David Cameron is at the centre of a political storm over a number of claims made in a new unauthorised biography called Call Me Dave REUTERS

Another day, another set of embarrassing allegations about Prime Minister David Cameron, from his personal to political life, in a new unauthorised biography called Call Me Dave, co-authored by the Conservative peer Lord Ashcroft and political journalist Isabel Oakeshott.

The claims have ranged from scurrilous to trivial, shocking to unsurprising. One anonymous Conservative MP – a contemporary of Cameron at the University of Oxford – claimed his party leader put his penis in the mouth of a dead pig during an initiation ritual for the exclusive Piers Gaveston Society, a dining club.

In other claims, Cameron is said to have hosted parties at which cocaine was openly used, though there is no suggestion he indulged himself, which earned his Chipping Norton social circle the nickname "Chipping Snorton". One former student friend, journalist James Delingpole, said Cameron would be partial to the odd joint in between studies.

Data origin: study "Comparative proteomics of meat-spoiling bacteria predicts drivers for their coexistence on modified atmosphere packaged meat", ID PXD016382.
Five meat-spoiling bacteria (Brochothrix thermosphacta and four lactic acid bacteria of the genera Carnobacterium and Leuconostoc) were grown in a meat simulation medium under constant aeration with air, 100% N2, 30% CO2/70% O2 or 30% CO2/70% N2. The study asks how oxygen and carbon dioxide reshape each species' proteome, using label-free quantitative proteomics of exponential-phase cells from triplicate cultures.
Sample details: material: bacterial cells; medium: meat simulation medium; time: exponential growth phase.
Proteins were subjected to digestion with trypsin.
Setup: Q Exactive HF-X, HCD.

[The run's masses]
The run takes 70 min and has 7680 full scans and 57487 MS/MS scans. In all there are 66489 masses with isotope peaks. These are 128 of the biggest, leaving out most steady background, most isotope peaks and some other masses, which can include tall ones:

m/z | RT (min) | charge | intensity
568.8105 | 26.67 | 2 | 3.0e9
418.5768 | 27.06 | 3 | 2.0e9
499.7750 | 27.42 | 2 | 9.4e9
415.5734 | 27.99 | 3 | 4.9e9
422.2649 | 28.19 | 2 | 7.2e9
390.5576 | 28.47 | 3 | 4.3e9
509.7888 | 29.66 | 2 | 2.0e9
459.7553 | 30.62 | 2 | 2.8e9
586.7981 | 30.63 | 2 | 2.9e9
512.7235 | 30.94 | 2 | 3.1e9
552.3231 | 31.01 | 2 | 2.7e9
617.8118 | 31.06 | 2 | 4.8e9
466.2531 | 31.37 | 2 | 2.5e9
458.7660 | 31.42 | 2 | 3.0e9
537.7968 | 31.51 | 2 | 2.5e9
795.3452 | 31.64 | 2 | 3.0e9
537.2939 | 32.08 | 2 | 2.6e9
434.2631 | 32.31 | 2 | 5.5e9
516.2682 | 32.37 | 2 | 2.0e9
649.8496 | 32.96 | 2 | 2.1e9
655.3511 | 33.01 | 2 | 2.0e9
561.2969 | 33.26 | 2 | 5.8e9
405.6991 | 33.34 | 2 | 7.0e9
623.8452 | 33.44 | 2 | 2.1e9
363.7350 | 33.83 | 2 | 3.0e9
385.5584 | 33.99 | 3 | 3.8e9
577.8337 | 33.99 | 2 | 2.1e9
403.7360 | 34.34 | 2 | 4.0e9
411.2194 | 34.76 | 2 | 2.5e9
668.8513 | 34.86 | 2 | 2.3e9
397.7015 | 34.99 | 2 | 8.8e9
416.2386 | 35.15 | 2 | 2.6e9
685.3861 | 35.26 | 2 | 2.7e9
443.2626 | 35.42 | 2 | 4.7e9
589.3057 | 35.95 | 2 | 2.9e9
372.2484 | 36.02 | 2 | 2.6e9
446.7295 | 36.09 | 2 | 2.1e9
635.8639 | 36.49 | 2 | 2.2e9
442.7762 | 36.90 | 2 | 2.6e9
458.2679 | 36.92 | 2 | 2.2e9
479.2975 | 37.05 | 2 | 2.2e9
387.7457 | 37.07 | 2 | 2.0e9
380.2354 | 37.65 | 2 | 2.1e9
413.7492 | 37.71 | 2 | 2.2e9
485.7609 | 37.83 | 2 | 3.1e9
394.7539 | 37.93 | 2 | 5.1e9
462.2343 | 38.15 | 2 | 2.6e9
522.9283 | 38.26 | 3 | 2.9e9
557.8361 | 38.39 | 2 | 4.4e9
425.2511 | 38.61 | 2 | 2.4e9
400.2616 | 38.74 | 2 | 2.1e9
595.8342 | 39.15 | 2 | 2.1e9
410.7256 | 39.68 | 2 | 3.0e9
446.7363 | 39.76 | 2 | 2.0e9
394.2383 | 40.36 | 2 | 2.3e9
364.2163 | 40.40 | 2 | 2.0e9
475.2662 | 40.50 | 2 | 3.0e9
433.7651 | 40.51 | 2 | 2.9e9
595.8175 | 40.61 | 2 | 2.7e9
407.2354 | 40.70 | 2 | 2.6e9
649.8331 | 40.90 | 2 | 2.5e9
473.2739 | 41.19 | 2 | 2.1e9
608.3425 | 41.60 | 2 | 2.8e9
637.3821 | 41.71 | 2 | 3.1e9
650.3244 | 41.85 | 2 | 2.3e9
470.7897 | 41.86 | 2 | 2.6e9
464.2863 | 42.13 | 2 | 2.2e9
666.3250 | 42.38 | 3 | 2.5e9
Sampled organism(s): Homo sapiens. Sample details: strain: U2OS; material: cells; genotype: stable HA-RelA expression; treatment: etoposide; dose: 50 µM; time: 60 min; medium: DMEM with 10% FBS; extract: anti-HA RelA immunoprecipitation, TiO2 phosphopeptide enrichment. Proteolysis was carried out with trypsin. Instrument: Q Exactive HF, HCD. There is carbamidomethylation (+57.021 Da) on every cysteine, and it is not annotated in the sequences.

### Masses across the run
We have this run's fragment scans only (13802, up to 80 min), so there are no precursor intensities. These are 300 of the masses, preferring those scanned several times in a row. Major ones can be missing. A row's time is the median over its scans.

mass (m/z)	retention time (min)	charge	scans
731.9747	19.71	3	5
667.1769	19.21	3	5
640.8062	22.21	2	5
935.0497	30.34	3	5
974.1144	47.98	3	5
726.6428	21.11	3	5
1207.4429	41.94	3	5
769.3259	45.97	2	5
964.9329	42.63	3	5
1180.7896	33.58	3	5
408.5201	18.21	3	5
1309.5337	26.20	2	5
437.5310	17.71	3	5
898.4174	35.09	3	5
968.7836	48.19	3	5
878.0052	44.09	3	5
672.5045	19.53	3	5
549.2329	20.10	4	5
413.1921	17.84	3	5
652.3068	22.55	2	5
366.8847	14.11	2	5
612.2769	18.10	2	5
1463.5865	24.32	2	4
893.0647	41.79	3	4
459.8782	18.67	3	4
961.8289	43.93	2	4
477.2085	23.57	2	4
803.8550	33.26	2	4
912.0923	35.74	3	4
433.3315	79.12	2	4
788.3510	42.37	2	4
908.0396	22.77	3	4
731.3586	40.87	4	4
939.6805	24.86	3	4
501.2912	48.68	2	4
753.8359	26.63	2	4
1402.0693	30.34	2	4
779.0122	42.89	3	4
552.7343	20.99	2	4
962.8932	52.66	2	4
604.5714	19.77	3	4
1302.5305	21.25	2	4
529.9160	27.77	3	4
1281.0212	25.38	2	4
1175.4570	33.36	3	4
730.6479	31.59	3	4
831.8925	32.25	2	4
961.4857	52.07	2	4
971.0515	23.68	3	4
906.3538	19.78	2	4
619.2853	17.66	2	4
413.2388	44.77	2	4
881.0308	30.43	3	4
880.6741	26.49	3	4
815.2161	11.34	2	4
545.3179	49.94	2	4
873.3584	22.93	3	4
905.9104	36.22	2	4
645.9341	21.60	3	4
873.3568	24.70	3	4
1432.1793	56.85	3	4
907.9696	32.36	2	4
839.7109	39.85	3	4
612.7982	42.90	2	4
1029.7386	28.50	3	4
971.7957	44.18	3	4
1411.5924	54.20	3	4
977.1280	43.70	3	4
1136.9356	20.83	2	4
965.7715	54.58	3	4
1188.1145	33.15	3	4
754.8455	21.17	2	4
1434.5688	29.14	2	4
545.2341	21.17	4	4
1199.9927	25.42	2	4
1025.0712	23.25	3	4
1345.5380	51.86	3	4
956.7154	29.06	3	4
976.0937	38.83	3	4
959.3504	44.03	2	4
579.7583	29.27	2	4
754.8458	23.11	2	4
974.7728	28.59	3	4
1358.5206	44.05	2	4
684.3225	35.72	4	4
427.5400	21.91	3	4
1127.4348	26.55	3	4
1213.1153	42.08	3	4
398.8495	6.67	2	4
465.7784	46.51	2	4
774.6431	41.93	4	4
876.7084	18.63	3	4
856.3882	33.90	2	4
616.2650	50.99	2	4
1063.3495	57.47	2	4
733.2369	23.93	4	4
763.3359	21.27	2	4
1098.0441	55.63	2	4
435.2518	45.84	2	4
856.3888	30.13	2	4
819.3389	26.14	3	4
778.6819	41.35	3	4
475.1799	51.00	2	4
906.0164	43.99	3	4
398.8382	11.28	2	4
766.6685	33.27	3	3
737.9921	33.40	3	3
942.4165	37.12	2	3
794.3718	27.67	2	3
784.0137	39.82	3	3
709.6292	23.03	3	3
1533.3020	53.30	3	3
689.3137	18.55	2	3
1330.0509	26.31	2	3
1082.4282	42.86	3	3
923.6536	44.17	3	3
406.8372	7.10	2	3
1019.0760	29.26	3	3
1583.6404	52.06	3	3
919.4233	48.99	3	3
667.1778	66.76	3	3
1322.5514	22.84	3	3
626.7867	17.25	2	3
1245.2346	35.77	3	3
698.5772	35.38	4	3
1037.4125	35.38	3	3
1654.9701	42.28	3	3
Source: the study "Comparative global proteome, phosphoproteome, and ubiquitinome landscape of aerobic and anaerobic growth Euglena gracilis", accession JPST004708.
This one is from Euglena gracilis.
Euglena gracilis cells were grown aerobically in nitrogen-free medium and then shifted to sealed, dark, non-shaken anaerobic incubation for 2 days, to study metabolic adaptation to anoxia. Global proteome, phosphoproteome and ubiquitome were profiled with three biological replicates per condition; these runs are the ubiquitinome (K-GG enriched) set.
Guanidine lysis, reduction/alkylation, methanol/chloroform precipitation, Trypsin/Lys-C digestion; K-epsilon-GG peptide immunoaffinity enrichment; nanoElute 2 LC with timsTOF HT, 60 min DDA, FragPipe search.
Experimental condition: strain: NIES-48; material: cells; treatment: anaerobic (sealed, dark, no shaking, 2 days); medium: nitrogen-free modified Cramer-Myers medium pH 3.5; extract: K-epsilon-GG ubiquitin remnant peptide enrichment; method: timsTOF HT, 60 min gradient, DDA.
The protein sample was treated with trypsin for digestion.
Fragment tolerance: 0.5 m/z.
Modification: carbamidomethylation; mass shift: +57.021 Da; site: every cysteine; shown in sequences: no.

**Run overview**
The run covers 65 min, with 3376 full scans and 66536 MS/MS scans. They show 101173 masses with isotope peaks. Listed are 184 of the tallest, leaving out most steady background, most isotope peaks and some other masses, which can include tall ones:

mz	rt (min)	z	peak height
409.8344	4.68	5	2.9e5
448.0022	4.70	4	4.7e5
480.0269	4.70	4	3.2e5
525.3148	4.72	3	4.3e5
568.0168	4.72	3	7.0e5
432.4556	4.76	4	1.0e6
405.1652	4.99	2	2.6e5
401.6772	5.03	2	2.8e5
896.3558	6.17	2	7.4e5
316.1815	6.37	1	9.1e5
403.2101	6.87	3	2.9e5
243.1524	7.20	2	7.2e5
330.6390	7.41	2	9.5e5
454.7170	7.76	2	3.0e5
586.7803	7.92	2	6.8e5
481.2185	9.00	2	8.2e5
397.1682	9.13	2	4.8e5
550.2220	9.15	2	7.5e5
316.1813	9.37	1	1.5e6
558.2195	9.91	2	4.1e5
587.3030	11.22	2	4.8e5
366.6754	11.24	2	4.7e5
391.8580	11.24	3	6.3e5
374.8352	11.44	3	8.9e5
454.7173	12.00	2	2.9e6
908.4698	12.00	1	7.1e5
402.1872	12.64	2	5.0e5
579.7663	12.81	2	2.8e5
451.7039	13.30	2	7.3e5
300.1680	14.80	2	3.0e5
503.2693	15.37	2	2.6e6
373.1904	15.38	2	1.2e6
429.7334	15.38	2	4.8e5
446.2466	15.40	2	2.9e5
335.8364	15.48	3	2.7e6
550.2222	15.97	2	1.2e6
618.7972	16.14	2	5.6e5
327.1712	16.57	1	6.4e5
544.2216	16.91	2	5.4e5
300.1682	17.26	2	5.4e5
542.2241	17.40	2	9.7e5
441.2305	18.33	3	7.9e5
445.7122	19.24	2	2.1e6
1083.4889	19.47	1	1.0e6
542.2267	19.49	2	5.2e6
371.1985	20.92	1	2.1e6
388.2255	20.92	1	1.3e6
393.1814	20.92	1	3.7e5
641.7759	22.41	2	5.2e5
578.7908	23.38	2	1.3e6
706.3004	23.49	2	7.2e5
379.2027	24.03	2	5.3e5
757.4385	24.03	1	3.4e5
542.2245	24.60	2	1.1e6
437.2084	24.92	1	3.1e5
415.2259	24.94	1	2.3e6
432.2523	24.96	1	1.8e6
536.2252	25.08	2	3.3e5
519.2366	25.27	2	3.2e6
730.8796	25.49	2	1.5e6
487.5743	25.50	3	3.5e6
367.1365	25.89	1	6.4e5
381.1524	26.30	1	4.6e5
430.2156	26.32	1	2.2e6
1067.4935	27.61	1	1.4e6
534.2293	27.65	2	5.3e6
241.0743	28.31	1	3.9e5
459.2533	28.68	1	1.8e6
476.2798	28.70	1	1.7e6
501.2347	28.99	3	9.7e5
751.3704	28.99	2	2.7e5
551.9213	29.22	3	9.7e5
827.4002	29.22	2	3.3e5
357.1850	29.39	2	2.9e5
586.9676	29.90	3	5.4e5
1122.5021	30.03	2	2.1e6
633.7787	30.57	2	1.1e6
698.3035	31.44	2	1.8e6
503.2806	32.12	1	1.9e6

Perhaps most damaging is the suggestion by billionaire Tory donor Ashcroft that Cameron was aware of his non-dom tax status – a subject of some controversy – earlier than he had let on to the public. Cameron said he was not aware of Ashcroft's non-dom status until just before the 2010 general election. But Ashcroft claims he told Cameron personally in 2009.

The prime minister's team is not commenting on the allegations made in Call Me Dave, extracts of which are being serialised by the Daily Mail ahead of the book's release. Do these claims matter to the general public? Is it all just university hijinks and normal behaviour? Or is this evidence of something more sinister about Cameron? Vote in our poll.